“6 Years”

The opening scene of Hannah Fidell’s “6 Years” captures the ecstasy, playfulness and passion of young love. Dan (Ben Rosenfield) and Mel (Taissa Farmiga) are exchanging giddy and unbridled smiles as they have sex, and a subsequent montage follows the couple going through the carefree, beer-soaked motions of young adult relationships.

But these two aren’t in a new relationship. Both barely of drinking age, they’ve been together for six years, as a starry-eyed Mel tells her girlfriends one evening. And the youthful bond is starting to strain under the stresses of growing up and entering the world.

Mel is a junior in college who seems content if not challenged with her student assistant job, while Dan is finding a new friend circle and exploring his passion for music with an internship at a record label. (Set in the Never Neverland of Austin, the movie does a solid job of depicting the beer-soaked life of night swimming and karaoke with which so many Austin residents are familiar, though the idea of someone working for a record label, much less one that is expanding from Austin to New York, feels like a bit of an anachronism.)

As Dan becomes more interested in spending time with his work friends, especially his boss Amanda (played with slinky leonine sexuality by Lindsay Burdge), the drifting apart puts a strain on the relationship. Drunken confrontations, violent accidents, and unspoken fears and resentments begin to compound themselves, and you can sense the inevitability of tragedy, given weight by pregnant pauses and silent glances between Mel and Dan.

Not much happens to the characters in “6 Years.” But they are at the point in life when things are about to happen. The two characters are both approaching new chapters in their lives, though Mel seems to be less aware of the evolution, and they both alternately cling to the safety of their adolescent romance while pushing the other away.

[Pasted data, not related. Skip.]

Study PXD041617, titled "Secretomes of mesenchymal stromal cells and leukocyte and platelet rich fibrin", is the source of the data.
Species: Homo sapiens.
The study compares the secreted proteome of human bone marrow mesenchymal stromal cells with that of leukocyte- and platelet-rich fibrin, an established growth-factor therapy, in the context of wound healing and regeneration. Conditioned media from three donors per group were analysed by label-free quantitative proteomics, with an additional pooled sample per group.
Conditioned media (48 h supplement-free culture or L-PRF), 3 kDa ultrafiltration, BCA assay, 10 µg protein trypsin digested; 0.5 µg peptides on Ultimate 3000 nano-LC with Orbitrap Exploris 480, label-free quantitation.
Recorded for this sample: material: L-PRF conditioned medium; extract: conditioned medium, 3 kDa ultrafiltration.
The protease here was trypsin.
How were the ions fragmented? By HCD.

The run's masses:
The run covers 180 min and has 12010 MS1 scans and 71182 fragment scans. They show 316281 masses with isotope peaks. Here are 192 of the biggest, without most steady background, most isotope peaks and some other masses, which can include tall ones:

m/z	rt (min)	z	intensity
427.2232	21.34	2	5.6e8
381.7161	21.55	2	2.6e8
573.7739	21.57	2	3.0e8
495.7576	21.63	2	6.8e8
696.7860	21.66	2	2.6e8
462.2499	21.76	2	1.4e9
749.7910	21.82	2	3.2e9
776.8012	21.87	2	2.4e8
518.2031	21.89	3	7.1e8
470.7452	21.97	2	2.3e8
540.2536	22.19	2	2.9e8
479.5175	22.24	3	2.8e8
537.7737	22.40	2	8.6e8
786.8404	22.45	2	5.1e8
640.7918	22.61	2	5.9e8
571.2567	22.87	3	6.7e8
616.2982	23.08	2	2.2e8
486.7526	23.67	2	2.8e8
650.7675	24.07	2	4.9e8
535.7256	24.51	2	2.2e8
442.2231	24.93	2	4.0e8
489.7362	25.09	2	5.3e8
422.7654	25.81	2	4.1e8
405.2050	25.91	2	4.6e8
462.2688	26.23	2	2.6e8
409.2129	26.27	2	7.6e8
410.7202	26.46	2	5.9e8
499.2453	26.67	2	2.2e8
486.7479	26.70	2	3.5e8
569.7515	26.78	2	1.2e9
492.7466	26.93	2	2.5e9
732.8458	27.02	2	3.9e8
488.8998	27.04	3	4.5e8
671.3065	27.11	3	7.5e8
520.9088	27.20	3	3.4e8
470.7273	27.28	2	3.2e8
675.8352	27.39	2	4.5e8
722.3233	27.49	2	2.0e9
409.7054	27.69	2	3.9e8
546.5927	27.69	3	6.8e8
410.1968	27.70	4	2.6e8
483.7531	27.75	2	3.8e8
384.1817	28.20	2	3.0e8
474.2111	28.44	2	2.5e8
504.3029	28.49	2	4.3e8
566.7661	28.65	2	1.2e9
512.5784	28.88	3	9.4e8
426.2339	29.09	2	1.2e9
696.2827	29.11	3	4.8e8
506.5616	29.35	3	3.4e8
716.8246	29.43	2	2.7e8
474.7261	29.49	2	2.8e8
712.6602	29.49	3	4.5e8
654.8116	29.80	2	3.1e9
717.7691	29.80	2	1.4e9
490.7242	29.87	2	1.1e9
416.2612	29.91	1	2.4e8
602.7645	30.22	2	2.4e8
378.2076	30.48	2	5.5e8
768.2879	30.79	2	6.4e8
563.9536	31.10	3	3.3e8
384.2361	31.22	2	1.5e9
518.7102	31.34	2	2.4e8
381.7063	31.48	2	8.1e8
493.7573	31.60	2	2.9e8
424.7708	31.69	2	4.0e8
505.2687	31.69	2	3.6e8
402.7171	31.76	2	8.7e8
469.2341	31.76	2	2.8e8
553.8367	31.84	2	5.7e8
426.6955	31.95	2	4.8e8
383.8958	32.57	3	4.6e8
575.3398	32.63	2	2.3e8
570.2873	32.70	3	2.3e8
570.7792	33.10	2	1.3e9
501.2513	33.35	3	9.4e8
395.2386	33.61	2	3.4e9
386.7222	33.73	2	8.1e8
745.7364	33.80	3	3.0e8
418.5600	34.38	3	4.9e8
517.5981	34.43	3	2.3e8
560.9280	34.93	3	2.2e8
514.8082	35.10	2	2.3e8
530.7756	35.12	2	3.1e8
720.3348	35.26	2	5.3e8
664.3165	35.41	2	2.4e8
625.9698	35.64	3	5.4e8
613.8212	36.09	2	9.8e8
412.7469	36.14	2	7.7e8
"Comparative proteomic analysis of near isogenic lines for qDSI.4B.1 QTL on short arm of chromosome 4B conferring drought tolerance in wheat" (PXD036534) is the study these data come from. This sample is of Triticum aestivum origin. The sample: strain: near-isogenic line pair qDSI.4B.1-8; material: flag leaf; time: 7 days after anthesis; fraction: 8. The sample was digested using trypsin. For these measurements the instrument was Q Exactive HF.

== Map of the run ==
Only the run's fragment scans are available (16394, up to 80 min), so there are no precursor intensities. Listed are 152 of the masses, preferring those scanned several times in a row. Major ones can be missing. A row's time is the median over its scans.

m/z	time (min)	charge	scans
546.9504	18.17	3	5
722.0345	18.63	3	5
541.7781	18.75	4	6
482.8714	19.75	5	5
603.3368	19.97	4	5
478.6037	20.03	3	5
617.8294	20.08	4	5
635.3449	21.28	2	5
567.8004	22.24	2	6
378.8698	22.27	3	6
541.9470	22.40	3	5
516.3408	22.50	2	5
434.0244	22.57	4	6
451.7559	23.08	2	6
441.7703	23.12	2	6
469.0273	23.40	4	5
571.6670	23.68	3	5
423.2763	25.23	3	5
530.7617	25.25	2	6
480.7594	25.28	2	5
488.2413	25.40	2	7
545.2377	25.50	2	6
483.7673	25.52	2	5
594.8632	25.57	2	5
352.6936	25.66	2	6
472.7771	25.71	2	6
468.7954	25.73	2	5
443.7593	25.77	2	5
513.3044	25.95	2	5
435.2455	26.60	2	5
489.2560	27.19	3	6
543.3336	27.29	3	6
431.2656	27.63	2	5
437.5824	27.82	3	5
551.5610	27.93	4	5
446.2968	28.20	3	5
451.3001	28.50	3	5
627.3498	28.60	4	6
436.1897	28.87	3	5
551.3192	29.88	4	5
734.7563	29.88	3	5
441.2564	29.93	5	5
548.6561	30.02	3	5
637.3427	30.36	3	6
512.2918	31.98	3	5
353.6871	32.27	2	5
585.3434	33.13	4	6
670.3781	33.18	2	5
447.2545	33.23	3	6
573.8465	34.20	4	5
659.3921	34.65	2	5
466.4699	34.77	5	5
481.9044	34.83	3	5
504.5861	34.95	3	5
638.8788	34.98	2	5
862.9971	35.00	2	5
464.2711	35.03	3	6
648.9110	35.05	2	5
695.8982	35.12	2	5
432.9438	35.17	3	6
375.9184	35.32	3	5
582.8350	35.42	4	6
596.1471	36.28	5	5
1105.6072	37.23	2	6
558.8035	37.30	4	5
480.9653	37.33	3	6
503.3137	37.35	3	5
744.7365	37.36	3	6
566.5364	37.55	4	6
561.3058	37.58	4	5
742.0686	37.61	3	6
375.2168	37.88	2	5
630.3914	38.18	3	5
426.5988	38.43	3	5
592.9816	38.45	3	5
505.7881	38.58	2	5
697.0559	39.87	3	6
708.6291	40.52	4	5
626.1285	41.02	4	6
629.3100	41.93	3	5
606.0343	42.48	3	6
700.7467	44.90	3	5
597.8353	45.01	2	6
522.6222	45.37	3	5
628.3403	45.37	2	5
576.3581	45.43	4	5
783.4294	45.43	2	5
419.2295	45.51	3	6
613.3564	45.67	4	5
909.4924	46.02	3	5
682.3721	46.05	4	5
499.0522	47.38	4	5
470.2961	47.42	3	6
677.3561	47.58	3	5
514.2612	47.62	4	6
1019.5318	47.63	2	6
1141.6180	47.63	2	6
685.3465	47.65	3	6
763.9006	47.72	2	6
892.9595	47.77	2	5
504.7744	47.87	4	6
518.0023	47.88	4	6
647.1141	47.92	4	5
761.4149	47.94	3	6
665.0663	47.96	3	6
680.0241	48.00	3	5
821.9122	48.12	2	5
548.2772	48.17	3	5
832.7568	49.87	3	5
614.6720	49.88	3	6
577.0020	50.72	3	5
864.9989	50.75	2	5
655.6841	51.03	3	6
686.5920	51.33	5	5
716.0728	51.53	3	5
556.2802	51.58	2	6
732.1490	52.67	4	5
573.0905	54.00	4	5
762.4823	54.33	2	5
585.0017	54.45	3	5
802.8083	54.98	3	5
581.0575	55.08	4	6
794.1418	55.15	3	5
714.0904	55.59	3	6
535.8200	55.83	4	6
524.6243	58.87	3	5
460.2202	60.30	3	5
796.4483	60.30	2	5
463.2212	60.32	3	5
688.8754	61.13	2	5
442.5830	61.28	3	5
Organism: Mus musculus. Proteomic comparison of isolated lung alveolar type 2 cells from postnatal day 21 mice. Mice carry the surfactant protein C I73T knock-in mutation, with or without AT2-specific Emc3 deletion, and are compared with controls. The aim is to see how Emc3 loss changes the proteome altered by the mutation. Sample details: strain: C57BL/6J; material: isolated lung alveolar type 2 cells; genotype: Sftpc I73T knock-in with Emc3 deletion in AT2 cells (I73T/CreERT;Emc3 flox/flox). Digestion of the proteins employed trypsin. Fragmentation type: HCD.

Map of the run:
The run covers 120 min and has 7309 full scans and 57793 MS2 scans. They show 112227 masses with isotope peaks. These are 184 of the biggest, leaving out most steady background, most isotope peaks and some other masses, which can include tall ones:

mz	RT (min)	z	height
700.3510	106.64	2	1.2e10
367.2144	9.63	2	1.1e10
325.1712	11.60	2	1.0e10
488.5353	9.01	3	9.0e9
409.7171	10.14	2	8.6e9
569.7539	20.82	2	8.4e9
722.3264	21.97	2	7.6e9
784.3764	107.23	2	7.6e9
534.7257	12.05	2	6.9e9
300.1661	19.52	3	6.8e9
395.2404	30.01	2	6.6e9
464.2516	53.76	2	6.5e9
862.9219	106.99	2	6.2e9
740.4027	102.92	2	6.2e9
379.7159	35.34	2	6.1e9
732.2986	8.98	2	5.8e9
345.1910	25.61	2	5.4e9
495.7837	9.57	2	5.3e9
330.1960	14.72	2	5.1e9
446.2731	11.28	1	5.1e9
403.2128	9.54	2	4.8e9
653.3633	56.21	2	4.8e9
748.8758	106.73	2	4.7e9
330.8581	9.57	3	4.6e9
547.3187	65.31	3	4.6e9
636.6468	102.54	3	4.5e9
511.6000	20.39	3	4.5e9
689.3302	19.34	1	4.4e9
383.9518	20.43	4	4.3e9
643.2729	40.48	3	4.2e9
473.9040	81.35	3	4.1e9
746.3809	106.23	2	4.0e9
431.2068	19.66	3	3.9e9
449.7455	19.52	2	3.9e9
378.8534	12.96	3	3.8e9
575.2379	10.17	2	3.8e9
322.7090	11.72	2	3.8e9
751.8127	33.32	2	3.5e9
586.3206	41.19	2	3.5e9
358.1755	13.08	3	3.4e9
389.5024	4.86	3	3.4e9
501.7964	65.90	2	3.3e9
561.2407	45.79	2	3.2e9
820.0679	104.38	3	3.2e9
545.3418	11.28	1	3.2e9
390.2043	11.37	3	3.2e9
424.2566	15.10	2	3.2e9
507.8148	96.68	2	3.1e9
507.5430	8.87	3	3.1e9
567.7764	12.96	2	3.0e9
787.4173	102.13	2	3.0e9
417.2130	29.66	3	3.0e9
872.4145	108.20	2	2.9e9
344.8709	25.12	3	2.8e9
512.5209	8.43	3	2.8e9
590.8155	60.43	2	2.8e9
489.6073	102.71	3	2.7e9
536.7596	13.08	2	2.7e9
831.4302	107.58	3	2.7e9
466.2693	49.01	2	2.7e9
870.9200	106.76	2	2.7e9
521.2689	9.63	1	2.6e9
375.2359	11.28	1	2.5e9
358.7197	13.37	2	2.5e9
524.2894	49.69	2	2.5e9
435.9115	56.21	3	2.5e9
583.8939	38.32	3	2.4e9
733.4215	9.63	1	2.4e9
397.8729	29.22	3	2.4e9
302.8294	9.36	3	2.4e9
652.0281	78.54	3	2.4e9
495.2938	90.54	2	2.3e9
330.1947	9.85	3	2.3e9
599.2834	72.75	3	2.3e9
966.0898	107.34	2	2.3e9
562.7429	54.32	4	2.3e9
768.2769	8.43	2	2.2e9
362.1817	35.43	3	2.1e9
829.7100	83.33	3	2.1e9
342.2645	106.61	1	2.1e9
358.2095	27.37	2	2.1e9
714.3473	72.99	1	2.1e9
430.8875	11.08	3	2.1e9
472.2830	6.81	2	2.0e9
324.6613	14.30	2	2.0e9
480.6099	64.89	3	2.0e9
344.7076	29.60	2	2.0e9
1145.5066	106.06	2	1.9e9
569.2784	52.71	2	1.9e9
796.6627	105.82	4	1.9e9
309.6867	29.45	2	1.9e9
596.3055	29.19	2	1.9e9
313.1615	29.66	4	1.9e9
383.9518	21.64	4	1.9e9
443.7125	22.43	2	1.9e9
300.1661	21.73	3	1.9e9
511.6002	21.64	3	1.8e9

Much of what is going on with the two characters is internal, and Farmiga delivers a strong performance as a young woman alternately wrestling with and ignoring her desires and fears. Fidell, whose dark, Austin-shot “A Teacher” won accolades at SXSW in 2013 after premiering at the Sundance Film Festival, has again proven herself adept at getting inside the mind of a woman caught up in the maelstrom of an unstable romance. While her debut explored a different kind of romantic relationship (a teacher and her high school student), “6 Years” has a more universal appeal. It gives shape to the anxiety and emotional tumult that comes with maturation and the struggle to hold a relationship together after irreparable fissures have already started to form.

“6 Years,” which following its world premiere Saturday at SXSW was purchased for global distribution by Netflix, screens again Friday at 11 a.m. at the Topfer Theater.